Never thought I could bear to post a picture such as this; I’m turning some kind of corner. Let me be clear, I remain vociferous about the need for body cams and cop car video. They must become required standard issue equipment for all officers on duty.
Further, the citizen videos that have shown the world the truth of police brutality against black people have already changed the course of history. They are crucially important and most often beyond heroic.
But I also wonder at the way the steady stream of both sorts of videos plays into and expands the racist mentality that has a history of using such images as vindication and normalization. It’s black death as spectacle, snuff film. Notice how often the bodies are left to lie in the road. Or how the dying black person is handcuffed rather than given emergency care.
And yes, children, black and white, are seeing the videos and are forever shaped by the talk, the responses, the pronouncements they hear about them in their respective worlds.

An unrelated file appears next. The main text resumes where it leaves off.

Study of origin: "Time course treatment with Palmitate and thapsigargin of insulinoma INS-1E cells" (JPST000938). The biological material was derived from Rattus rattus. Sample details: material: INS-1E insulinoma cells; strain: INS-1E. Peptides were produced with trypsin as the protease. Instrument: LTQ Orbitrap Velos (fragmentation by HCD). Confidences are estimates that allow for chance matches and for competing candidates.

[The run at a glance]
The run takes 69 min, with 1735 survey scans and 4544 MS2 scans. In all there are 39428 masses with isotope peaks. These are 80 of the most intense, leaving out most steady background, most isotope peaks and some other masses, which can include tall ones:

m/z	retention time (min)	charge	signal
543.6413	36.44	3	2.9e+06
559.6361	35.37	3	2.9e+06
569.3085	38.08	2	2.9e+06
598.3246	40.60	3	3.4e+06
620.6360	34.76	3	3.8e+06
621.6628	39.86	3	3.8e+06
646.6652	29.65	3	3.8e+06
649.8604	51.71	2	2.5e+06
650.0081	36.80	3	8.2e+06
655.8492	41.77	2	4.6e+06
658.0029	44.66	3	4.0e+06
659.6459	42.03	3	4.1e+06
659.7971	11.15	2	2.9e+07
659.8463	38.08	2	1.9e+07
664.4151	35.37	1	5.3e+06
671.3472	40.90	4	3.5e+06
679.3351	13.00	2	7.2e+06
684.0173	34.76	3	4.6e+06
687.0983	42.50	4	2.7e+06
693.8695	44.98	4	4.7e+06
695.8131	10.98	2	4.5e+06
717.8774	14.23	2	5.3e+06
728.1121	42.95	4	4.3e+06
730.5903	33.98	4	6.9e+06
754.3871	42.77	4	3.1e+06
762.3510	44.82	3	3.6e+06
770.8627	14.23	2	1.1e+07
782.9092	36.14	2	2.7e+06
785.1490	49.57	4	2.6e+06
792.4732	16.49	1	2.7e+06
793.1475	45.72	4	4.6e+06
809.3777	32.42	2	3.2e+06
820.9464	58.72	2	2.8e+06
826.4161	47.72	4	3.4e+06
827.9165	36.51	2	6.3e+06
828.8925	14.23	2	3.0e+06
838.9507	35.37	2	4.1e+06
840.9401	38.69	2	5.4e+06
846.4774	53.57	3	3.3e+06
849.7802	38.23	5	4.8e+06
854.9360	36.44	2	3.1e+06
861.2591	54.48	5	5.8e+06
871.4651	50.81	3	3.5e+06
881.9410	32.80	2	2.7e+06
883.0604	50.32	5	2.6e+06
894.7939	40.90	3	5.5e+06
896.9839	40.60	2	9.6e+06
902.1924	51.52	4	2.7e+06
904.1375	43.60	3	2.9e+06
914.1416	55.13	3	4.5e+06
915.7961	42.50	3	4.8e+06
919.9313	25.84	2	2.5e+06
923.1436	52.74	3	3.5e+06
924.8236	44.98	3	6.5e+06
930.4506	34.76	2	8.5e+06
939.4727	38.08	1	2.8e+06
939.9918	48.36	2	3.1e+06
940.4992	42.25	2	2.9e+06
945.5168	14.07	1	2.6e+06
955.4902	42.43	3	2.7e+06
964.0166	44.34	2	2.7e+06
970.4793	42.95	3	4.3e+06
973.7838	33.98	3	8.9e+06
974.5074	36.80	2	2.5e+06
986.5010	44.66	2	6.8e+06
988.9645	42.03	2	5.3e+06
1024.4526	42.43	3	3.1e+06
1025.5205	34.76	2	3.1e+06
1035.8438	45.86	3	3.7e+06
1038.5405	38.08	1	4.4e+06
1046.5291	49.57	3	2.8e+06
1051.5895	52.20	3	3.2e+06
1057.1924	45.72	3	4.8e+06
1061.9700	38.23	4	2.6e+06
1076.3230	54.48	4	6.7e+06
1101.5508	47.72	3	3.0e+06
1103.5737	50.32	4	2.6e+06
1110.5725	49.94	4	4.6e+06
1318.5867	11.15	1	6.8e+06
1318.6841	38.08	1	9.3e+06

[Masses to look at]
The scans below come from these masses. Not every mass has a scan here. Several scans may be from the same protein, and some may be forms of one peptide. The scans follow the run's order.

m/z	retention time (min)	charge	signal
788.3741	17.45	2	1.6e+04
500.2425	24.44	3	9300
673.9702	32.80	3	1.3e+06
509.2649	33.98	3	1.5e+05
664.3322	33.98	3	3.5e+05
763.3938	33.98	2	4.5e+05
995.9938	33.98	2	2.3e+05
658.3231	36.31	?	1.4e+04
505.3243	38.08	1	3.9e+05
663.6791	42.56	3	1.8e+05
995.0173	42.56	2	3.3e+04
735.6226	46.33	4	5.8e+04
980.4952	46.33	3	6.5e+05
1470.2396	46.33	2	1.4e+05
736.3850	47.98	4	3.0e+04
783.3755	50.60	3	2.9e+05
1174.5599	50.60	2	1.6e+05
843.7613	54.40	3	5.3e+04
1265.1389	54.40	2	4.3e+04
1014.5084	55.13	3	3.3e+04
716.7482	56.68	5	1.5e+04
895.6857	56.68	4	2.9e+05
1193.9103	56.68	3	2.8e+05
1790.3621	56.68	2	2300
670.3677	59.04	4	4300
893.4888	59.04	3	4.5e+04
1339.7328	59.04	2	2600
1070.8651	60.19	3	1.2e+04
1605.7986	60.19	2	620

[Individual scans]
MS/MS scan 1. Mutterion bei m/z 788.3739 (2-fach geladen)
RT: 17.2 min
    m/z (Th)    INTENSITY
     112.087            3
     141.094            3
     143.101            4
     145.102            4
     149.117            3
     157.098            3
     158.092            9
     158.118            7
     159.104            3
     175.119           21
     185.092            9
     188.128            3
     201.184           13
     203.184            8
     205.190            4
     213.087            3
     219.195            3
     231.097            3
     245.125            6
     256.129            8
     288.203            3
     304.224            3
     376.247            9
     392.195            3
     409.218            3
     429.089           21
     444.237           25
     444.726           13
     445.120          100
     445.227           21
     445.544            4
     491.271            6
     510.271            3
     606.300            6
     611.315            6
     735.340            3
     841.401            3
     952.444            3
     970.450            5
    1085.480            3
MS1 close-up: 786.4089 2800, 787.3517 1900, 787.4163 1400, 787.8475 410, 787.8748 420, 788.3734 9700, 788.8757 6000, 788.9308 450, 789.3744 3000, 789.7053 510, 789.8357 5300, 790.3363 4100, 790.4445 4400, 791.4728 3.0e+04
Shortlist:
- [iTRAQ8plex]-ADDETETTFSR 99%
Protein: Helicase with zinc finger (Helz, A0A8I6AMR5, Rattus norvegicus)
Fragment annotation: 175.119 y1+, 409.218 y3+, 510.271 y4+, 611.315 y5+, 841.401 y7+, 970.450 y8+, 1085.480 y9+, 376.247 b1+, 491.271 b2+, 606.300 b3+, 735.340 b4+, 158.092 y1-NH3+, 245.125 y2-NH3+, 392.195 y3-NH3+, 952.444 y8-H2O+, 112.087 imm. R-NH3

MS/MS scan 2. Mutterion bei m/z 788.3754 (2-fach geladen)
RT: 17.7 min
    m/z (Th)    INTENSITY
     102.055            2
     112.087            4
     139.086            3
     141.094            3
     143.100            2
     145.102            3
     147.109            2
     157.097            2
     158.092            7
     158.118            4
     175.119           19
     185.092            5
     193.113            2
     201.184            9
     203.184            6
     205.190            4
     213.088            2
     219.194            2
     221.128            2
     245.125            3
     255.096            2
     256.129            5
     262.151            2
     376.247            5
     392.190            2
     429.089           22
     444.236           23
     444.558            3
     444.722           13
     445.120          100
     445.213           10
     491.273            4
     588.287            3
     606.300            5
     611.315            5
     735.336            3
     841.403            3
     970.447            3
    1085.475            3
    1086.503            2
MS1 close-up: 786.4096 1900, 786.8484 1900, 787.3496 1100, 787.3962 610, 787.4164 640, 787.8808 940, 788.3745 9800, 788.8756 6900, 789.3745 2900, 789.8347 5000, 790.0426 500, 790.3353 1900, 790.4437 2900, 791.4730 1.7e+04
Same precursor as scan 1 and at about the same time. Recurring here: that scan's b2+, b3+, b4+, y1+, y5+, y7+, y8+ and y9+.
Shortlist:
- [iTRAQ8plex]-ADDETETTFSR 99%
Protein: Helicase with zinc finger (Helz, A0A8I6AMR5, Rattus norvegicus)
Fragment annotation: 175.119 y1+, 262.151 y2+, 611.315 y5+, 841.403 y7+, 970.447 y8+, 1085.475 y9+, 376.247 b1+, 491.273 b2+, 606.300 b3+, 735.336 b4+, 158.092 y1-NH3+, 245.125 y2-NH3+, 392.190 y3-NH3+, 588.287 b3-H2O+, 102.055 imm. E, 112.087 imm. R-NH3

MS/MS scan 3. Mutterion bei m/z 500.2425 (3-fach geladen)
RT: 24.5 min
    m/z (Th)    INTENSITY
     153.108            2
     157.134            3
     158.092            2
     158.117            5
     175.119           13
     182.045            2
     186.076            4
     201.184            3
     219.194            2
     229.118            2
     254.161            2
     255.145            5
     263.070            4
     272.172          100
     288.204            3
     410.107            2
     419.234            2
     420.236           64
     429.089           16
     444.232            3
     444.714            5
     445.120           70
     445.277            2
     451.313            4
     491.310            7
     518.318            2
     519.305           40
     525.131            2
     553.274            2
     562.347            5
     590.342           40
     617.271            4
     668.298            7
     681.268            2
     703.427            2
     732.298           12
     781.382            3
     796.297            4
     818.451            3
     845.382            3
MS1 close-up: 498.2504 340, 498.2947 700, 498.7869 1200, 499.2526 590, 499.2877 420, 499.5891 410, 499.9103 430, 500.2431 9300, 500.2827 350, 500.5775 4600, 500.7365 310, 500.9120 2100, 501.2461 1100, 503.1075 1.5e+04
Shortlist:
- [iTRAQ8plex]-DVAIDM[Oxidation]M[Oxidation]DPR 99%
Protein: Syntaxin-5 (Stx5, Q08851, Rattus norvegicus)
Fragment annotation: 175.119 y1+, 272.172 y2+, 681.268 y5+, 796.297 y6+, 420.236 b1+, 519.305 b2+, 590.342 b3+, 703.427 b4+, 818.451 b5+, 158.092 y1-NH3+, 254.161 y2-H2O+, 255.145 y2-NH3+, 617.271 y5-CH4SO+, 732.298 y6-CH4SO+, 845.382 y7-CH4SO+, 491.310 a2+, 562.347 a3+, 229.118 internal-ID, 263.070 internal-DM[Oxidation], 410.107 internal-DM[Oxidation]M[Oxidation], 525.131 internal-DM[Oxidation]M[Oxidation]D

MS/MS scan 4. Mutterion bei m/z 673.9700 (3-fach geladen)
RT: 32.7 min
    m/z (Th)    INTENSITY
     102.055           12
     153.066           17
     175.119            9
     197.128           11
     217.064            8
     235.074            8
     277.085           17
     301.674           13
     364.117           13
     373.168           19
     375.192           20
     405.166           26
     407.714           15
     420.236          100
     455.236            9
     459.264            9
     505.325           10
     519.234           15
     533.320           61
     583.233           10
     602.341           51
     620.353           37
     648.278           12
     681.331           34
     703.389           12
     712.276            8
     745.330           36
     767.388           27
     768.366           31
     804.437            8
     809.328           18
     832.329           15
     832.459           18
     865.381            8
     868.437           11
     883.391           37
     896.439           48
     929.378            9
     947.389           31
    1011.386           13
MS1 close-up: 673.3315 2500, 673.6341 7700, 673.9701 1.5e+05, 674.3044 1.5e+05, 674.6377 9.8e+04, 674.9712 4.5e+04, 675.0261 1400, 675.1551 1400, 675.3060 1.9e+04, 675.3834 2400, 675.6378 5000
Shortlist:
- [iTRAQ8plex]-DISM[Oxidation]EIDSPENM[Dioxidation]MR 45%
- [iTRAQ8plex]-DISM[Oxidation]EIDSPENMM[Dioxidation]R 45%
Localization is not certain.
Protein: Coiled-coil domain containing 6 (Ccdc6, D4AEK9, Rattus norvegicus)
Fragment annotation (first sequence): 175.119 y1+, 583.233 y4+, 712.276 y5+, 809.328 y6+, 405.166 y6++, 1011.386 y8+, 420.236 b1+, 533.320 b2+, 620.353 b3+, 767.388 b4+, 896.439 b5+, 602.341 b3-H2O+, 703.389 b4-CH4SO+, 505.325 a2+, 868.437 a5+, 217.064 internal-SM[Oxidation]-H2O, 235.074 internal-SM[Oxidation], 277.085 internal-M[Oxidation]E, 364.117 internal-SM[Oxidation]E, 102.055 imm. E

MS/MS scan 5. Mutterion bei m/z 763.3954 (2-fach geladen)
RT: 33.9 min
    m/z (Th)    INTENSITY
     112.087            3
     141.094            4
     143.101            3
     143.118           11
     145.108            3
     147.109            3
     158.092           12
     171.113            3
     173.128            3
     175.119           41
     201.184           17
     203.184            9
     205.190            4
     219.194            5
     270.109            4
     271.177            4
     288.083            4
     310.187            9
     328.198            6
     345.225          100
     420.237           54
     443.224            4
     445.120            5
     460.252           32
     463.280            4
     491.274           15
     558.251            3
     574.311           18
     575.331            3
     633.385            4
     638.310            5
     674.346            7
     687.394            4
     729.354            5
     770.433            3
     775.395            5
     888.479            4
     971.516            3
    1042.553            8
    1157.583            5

There is no denying the smug gratification the old (often made into postcards at the time) and new images generate.
[I write this after sitting stunned in my seat listening to a call-in right-wing radio program. The hosts and the callers all but vied in outdoing each other spinning likely scenarios to vindicate the Oklahoma murderer. A whole lot of “well, we can’t really see what he is doing when he lowers his right hand. They might have though he was reaching for a gun.” It was like listening to a bunch of script writers in a writers room, each trying to top the others with “plausible” reasons to shoot the man dead in the street.
And it occurred to me that it is the latest installment in a sort of multi-act interactive performance. A game of Justify The Black Person’s Death.]